patterns look interesting. Note that “mpg as a function of cyl” looks very different
from “mpg as a function of wt.” In this case, we focus on the latter, as shown in
Figure 1-3:
plot(y = mtcars$mpg, x = mtcars$wt, xlab = "Vehicle Weight",
ylab = "Vehicle Fuel Efficiency in Miles per Gallon") 4 | Chapter 1: What Is a Model? Figure 1-3. This plot is the basis for drawing a regression line through the data
Now we have a more interesting kind of dataset. We still have our fuel efficiency, but
now it is plotted against the weight of the respective cars in tons. From this kind of
format of the data, we can extract a best fit to all the data points and turn this plot
into an equation. We’ll cover this in more detail in later chapters, but we use a func‐
tion in R to model the value we’re interested in, called a response, against other fea‐
tures in our dataset:
mt.model <- lm(formula = mpg ~ wt, data = mtcars)
coef(mt.model)[2]
##
wt
## -5.344472
coef(mt.model)[1]
## (Intercept)
##
37.28513 In this code chunk, we modeled the vehicle’s fuel efficiency (mpg) as a function of the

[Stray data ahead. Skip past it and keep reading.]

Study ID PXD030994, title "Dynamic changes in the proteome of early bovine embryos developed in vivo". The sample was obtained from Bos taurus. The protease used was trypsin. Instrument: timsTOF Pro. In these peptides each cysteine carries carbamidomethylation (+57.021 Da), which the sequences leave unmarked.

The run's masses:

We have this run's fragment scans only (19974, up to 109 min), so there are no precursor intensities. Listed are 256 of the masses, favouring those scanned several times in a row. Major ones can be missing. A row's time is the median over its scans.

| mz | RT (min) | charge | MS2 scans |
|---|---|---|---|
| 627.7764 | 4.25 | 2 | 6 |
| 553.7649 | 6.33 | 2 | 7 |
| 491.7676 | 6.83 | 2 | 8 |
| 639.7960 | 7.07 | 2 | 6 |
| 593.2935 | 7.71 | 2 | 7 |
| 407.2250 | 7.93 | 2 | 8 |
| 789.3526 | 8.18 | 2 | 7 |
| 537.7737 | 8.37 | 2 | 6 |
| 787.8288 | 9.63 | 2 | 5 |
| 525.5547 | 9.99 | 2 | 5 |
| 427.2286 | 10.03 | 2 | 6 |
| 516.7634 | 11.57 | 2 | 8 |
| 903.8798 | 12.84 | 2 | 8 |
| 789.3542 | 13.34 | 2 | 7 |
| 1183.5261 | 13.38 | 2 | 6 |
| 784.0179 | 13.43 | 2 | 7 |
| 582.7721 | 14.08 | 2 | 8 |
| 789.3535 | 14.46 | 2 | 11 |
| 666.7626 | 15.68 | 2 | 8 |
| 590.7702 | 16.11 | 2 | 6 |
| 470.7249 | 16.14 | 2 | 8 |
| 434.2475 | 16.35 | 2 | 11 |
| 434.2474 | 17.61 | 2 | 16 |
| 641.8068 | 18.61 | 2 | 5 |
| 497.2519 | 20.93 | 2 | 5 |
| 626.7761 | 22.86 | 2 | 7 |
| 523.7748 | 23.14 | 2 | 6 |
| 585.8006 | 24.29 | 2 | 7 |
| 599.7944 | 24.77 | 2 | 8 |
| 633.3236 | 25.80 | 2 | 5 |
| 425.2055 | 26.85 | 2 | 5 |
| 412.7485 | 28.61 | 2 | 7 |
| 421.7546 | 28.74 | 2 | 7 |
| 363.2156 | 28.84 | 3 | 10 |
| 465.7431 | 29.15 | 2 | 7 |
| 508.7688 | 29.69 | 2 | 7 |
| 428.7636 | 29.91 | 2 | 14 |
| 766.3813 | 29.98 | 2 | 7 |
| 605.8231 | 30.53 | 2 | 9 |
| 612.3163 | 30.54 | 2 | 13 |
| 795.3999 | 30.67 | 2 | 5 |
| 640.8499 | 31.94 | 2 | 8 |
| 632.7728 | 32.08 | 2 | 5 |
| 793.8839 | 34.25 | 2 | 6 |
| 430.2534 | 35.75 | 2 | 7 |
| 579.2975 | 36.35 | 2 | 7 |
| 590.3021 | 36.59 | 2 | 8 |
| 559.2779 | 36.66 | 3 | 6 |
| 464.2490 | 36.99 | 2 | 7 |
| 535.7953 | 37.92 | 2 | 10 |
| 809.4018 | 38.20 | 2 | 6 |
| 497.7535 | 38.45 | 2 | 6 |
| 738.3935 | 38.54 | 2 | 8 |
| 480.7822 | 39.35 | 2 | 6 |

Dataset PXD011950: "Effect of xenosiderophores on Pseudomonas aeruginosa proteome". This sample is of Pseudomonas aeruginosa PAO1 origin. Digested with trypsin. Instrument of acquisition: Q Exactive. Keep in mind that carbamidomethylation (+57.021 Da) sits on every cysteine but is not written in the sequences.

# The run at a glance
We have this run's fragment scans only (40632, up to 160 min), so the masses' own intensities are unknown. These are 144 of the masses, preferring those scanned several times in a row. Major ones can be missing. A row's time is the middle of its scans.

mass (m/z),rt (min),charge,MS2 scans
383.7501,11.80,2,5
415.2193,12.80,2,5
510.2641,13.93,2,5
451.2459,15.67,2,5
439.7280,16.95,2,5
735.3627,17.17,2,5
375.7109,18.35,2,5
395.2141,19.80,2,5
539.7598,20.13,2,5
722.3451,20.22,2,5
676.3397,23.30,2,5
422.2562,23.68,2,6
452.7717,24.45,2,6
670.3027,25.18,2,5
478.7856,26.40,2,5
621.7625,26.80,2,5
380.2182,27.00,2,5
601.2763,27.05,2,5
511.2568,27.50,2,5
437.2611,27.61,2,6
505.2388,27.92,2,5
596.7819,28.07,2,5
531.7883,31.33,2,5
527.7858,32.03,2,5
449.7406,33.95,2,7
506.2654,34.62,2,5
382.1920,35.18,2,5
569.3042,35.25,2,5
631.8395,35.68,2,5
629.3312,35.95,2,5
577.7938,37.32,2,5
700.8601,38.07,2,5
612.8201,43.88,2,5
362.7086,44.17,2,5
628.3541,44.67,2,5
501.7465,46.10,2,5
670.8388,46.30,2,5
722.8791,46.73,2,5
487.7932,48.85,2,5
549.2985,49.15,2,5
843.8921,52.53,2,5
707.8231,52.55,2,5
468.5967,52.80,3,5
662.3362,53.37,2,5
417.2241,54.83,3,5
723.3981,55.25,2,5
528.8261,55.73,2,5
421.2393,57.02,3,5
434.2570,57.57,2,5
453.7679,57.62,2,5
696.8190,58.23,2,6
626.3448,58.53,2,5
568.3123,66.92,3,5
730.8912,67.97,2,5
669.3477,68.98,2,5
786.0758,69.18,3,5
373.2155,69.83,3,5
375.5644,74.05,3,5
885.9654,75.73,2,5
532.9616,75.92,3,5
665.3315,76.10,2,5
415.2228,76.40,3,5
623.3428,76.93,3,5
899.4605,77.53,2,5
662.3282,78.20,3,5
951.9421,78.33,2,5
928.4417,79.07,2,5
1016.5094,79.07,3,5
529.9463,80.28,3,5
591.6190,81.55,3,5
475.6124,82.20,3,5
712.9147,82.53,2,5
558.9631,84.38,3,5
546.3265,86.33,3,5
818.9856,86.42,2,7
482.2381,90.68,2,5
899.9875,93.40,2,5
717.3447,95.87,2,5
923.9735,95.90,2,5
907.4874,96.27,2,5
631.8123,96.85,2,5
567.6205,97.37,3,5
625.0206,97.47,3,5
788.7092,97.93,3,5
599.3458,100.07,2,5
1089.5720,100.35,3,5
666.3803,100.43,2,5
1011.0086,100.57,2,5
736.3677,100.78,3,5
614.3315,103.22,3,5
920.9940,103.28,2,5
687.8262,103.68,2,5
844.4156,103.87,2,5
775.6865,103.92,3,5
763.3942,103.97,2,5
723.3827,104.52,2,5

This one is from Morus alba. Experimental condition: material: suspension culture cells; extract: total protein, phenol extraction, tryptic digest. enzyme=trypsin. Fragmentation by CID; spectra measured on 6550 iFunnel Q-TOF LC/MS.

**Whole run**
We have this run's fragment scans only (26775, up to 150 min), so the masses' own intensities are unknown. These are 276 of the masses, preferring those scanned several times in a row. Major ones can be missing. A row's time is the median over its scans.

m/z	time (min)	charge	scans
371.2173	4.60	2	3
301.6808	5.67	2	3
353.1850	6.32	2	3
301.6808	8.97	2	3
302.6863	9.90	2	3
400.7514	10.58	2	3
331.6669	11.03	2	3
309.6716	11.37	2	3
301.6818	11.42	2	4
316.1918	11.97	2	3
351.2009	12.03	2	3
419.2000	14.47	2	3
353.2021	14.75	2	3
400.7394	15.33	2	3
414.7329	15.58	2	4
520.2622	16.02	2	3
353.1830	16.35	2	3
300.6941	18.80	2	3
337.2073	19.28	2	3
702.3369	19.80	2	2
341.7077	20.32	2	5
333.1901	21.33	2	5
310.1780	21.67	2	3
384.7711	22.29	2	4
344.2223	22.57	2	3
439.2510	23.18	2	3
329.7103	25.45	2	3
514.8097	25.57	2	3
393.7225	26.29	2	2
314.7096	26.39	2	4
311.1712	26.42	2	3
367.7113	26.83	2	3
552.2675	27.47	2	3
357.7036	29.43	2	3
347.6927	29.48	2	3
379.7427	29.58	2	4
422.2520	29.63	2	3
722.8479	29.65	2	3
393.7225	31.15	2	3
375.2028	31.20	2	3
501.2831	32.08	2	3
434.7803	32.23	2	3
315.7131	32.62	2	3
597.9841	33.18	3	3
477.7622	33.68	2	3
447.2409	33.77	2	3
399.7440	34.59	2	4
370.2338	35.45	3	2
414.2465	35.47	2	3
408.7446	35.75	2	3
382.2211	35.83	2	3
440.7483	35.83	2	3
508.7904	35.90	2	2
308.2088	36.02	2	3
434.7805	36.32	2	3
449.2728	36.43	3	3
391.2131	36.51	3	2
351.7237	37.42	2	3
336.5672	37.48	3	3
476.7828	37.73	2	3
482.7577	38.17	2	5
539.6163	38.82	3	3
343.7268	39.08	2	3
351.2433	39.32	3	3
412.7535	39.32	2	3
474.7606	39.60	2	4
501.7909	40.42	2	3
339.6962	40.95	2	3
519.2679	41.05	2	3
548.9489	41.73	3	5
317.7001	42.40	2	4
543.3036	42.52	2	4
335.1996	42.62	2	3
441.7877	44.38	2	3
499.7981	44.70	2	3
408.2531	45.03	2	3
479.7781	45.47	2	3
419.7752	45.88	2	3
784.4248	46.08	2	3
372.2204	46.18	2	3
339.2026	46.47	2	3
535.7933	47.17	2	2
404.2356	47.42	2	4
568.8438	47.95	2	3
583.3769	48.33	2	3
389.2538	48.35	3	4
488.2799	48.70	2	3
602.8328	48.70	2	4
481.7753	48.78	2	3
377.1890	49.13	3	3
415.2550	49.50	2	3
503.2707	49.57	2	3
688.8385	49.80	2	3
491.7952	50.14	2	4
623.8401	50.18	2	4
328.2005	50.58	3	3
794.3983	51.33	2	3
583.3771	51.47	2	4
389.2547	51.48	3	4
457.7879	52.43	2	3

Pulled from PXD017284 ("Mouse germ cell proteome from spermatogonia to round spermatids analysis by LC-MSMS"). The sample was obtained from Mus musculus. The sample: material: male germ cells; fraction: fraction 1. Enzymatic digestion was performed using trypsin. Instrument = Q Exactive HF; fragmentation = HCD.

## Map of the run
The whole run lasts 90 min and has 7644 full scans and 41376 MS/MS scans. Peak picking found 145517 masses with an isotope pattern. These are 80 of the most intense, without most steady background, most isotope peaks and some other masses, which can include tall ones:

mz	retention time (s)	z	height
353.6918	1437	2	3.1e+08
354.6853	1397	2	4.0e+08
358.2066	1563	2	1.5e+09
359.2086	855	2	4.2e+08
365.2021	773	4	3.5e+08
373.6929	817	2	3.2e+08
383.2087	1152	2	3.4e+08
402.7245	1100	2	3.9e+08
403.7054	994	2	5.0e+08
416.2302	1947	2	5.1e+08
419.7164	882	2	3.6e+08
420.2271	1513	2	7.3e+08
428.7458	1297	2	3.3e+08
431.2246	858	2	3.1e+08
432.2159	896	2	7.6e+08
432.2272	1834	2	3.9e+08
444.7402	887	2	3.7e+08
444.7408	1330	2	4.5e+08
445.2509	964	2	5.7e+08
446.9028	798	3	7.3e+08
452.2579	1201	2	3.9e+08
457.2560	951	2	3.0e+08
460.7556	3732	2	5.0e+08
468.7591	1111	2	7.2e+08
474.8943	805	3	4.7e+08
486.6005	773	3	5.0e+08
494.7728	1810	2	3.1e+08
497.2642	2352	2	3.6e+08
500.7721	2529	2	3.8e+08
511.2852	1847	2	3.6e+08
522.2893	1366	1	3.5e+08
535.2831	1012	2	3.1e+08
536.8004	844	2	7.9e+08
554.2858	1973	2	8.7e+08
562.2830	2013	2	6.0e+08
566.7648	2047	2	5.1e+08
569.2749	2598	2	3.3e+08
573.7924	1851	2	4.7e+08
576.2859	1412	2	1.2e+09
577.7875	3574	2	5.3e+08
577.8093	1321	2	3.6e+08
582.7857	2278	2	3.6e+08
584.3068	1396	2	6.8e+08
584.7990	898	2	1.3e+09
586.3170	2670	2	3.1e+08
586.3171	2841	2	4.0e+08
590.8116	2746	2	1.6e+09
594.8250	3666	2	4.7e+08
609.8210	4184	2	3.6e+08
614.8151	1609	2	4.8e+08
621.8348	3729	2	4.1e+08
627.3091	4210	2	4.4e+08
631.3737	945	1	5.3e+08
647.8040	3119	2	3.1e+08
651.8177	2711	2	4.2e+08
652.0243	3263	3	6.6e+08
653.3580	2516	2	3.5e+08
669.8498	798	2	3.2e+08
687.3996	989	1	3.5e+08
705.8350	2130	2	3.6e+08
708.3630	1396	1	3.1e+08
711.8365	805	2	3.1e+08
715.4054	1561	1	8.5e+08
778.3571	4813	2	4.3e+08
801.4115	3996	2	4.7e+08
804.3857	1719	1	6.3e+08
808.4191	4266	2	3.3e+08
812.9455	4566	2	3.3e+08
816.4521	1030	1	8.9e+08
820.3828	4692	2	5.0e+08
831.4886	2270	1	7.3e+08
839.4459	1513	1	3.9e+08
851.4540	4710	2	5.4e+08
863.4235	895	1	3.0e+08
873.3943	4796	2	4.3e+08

vehicle’s weight (wt) and extracted values from that model object to use in an equa‐
tion that we can write as follows:
Fuel Efficiency = 5.344 × Vehicle Weight + 37.285 What Is a Model? | 5 Now if we wanted to know what the fuel efficiency was for any car, not just those in
the dataset, all we would need to input is the weight of it, and we get a result. This the
benefit of a model. We have predictive power, given some kind of input (e.g., weight),
that can give us a value for any number we put in.
The model might have its limitations, but this is one way in which we can help to
expand the data beyond a static report into something more flexible and more
insightful. A given vehicle’s weight might not actually be predictive of the fuel effi‐
ciency as given by the preceding equation. There might be some error in the data or
the observation.
You might have come across this kind of modeling procedure before in dealing with
the world of data. If you have, congratulations—you have been doing machine learn‐
ing without even knowing it! This particular type of machine learning model is called
linear regression. It’s much simpler than some other machine learning models like
neural networks, but the algorithms that make it work are certainly using machine
learning principles. Algorithms Versus Models: What’s the Difference?